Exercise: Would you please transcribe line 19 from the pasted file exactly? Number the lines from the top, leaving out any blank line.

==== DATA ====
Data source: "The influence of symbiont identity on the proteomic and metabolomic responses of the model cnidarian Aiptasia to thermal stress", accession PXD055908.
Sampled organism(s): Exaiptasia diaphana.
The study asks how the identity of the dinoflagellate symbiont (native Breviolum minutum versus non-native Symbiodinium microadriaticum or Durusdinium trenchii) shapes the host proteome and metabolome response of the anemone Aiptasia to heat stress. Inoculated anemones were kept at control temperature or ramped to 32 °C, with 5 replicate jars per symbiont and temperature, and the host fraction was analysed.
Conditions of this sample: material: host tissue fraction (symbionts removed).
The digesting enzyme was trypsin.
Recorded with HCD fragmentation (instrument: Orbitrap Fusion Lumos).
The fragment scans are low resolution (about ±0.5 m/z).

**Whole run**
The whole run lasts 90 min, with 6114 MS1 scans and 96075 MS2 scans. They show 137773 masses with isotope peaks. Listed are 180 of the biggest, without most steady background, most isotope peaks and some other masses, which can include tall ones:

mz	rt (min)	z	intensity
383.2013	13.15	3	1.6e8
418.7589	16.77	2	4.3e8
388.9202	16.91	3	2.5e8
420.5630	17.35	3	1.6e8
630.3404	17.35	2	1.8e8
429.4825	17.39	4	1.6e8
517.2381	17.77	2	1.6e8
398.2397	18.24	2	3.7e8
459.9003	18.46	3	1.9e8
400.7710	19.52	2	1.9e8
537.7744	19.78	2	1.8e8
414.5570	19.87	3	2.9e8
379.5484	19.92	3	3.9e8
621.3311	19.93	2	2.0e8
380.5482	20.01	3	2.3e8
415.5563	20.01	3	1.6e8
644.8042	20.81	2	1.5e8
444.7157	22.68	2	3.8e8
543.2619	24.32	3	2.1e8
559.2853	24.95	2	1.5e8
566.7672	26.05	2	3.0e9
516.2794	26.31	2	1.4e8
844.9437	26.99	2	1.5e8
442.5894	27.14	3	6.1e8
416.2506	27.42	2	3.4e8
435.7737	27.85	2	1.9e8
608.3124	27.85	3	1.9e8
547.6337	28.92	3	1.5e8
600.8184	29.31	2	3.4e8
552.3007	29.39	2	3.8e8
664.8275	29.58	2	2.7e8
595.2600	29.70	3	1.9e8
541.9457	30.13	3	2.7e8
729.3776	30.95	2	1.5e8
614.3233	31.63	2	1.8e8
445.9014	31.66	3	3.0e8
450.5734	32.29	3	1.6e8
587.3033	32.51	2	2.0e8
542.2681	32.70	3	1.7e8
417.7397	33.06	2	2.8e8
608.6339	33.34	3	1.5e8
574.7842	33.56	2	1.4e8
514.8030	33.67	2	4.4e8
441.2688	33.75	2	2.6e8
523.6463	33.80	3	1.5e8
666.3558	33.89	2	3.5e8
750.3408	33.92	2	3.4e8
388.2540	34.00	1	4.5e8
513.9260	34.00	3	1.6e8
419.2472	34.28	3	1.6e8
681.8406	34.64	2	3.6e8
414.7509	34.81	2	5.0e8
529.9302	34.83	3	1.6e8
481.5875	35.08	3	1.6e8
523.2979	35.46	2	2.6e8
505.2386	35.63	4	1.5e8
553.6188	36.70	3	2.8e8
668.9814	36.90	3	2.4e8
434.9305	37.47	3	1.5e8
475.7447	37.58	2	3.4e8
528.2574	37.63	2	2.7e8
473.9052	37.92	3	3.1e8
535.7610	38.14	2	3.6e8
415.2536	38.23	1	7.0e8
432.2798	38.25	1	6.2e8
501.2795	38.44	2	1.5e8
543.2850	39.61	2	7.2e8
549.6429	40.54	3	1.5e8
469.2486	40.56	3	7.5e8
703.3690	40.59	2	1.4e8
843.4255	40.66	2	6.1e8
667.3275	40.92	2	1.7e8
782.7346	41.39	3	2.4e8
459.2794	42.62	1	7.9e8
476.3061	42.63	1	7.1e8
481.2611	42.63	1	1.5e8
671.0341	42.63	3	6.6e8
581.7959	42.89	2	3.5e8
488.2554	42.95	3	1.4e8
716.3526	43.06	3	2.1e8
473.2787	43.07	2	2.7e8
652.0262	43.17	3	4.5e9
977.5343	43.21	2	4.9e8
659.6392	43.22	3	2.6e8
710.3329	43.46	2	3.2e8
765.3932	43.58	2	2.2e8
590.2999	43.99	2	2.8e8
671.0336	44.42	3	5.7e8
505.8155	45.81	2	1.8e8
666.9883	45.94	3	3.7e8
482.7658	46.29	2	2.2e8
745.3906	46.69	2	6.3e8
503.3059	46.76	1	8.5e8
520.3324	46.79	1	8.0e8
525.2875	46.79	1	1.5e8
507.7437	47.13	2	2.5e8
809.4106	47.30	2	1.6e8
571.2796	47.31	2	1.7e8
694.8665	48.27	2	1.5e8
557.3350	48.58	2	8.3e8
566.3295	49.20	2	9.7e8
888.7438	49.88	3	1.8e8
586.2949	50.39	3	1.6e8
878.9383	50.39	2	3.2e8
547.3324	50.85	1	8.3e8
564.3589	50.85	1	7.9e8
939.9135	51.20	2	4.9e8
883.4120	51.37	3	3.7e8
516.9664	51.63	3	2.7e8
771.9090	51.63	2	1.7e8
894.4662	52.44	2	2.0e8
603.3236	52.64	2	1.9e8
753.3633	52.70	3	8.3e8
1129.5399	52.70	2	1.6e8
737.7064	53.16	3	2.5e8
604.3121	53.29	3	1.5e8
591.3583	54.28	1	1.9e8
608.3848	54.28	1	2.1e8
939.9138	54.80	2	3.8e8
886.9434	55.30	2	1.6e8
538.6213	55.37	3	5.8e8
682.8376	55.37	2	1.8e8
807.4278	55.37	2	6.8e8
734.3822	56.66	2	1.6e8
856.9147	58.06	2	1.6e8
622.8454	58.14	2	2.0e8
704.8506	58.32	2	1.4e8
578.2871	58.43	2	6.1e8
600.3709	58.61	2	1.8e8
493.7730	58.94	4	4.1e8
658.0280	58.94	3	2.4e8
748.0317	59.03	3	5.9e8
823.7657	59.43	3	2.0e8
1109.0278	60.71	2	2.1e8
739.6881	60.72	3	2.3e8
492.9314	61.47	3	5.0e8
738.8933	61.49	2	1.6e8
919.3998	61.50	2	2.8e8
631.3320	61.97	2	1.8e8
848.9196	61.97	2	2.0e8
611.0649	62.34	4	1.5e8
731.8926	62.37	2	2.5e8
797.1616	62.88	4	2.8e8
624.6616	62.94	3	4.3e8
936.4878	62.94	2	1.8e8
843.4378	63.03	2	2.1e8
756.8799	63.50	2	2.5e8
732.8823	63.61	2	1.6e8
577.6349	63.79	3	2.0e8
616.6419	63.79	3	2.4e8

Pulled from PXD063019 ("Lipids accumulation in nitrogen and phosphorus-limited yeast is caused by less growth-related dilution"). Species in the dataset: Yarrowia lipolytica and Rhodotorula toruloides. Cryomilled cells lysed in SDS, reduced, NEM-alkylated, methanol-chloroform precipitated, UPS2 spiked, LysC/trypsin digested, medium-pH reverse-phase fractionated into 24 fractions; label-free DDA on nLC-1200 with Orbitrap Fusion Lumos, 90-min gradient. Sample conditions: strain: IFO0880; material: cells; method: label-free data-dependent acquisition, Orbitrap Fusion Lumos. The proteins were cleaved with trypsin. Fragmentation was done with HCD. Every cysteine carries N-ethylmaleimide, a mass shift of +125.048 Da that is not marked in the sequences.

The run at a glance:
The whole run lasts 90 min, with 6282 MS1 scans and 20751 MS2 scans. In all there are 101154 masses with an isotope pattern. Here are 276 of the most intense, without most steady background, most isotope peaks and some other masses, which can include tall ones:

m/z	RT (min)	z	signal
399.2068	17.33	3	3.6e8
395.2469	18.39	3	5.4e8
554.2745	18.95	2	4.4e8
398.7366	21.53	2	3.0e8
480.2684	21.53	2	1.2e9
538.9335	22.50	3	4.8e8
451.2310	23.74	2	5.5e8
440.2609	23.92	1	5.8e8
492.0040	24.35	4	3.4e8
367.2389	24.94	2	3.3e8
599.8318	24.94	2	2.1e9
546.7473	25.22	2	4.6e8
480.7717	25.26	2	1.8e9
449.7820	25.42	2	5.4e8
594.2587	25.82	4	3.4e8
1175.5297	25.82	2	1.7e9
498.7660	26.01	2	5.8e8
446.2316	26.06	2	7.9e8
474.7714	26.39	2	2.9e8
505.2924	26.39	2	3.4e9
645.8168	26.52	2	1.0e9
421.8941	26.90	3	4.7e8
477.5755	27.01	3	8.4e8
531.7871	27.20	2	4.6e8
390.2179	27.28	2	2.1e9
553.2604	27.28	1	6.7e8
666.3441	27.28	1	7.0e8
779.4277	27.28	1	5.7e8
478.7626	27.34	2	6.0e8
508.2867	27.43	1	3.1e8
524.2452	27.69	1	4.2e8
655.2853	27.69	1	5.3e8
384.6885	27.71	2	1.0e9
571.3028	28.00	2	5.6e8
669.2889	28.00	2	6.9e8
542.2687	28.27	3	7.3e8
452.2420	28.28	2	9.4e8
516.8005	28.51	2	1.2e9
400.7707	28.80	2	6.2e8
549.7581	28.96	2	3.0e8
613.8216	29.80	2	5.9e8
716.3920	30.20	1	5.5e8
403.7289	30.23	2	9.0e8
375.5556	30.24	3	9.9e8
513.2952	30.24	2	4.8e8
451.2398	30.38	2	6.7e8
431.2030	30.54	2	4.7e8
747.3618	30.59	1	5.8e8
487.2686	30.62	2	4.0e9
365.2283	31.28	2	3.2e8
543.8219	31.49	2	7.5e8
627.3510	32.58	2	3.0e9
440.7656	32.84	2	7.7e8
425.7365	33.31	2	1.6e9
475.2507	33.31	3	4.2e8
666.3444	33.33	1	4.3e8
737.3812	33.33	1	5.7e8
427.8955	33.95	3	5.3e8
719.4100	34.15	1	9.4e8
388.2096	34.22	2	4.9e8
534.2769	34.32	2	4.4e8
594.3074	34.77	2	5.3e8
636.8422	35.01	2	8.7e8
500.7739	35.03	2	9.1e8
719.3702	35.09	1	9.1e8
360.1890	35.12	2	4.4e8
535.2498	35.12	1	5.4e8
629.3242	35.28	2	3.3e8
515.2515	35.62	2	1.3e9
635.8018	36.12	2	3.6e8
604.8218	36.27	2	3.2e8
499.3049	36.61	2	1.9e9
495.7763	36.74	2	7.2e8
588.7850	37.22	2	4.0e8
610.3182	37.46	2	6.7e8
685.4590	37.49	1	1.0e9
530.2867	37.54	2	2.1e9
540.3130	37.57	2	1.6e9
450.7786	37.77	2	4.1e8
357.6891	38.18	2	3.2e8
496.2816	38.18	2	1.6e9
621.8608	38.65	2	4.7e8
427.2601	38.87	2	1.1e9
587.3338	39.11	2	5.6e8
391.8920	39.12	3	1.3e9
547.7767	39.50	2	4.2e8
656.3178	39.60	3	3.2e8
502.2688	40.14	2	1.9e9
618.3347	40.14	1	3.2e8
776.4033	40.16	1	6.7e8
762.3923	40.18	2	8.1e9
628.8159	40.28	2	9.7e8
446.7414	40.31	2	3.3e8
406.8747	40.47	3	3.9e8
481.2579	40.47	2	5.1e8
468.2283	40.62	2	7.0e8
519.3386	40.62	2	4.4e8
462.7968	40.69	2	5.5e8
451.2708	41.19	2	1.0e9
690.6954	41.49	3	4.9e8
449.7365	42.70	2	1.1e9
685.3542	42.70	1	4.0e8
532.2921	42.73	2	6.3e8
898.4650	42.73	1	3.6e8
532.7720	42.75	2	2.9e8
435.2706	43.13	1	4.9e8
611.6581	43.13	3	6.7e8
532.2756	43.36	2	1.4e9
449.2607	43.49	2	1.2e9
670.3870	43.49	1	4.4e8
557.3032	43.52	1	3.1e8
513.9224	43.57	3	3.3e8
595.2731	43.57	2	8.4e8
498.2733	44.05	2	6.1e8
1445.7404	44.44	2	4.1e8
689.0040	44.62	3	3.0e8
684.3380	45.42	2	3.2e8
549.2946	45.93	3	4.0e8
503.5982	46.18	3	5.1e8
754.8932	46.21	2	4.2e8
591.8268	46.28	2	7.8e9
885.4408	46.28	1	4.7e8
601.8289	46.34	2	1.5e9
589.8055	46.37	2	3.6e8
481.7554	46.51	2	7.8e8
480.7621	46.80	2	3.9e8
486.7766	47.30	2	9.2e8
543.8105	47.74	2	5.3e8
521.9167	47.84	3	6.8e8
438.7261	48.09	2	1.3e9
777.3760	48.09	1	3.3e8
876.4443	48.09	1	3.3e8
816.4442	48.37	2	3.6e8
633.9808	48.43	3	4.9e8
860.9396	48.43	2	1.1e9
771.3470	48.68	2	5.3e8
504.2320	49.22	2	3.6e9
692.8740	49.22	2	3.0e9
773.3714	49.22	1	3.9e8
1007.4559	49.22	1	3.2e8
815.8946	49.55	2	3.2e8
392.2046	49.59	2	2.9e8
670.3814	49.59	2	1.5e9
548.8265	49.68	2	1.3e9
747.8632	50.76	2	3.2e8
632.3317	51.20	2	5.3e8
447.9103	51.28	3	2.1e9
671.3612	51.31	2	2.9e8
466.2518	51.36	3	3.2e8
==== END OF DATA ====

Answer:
459.9003	18.46	3	1.9e8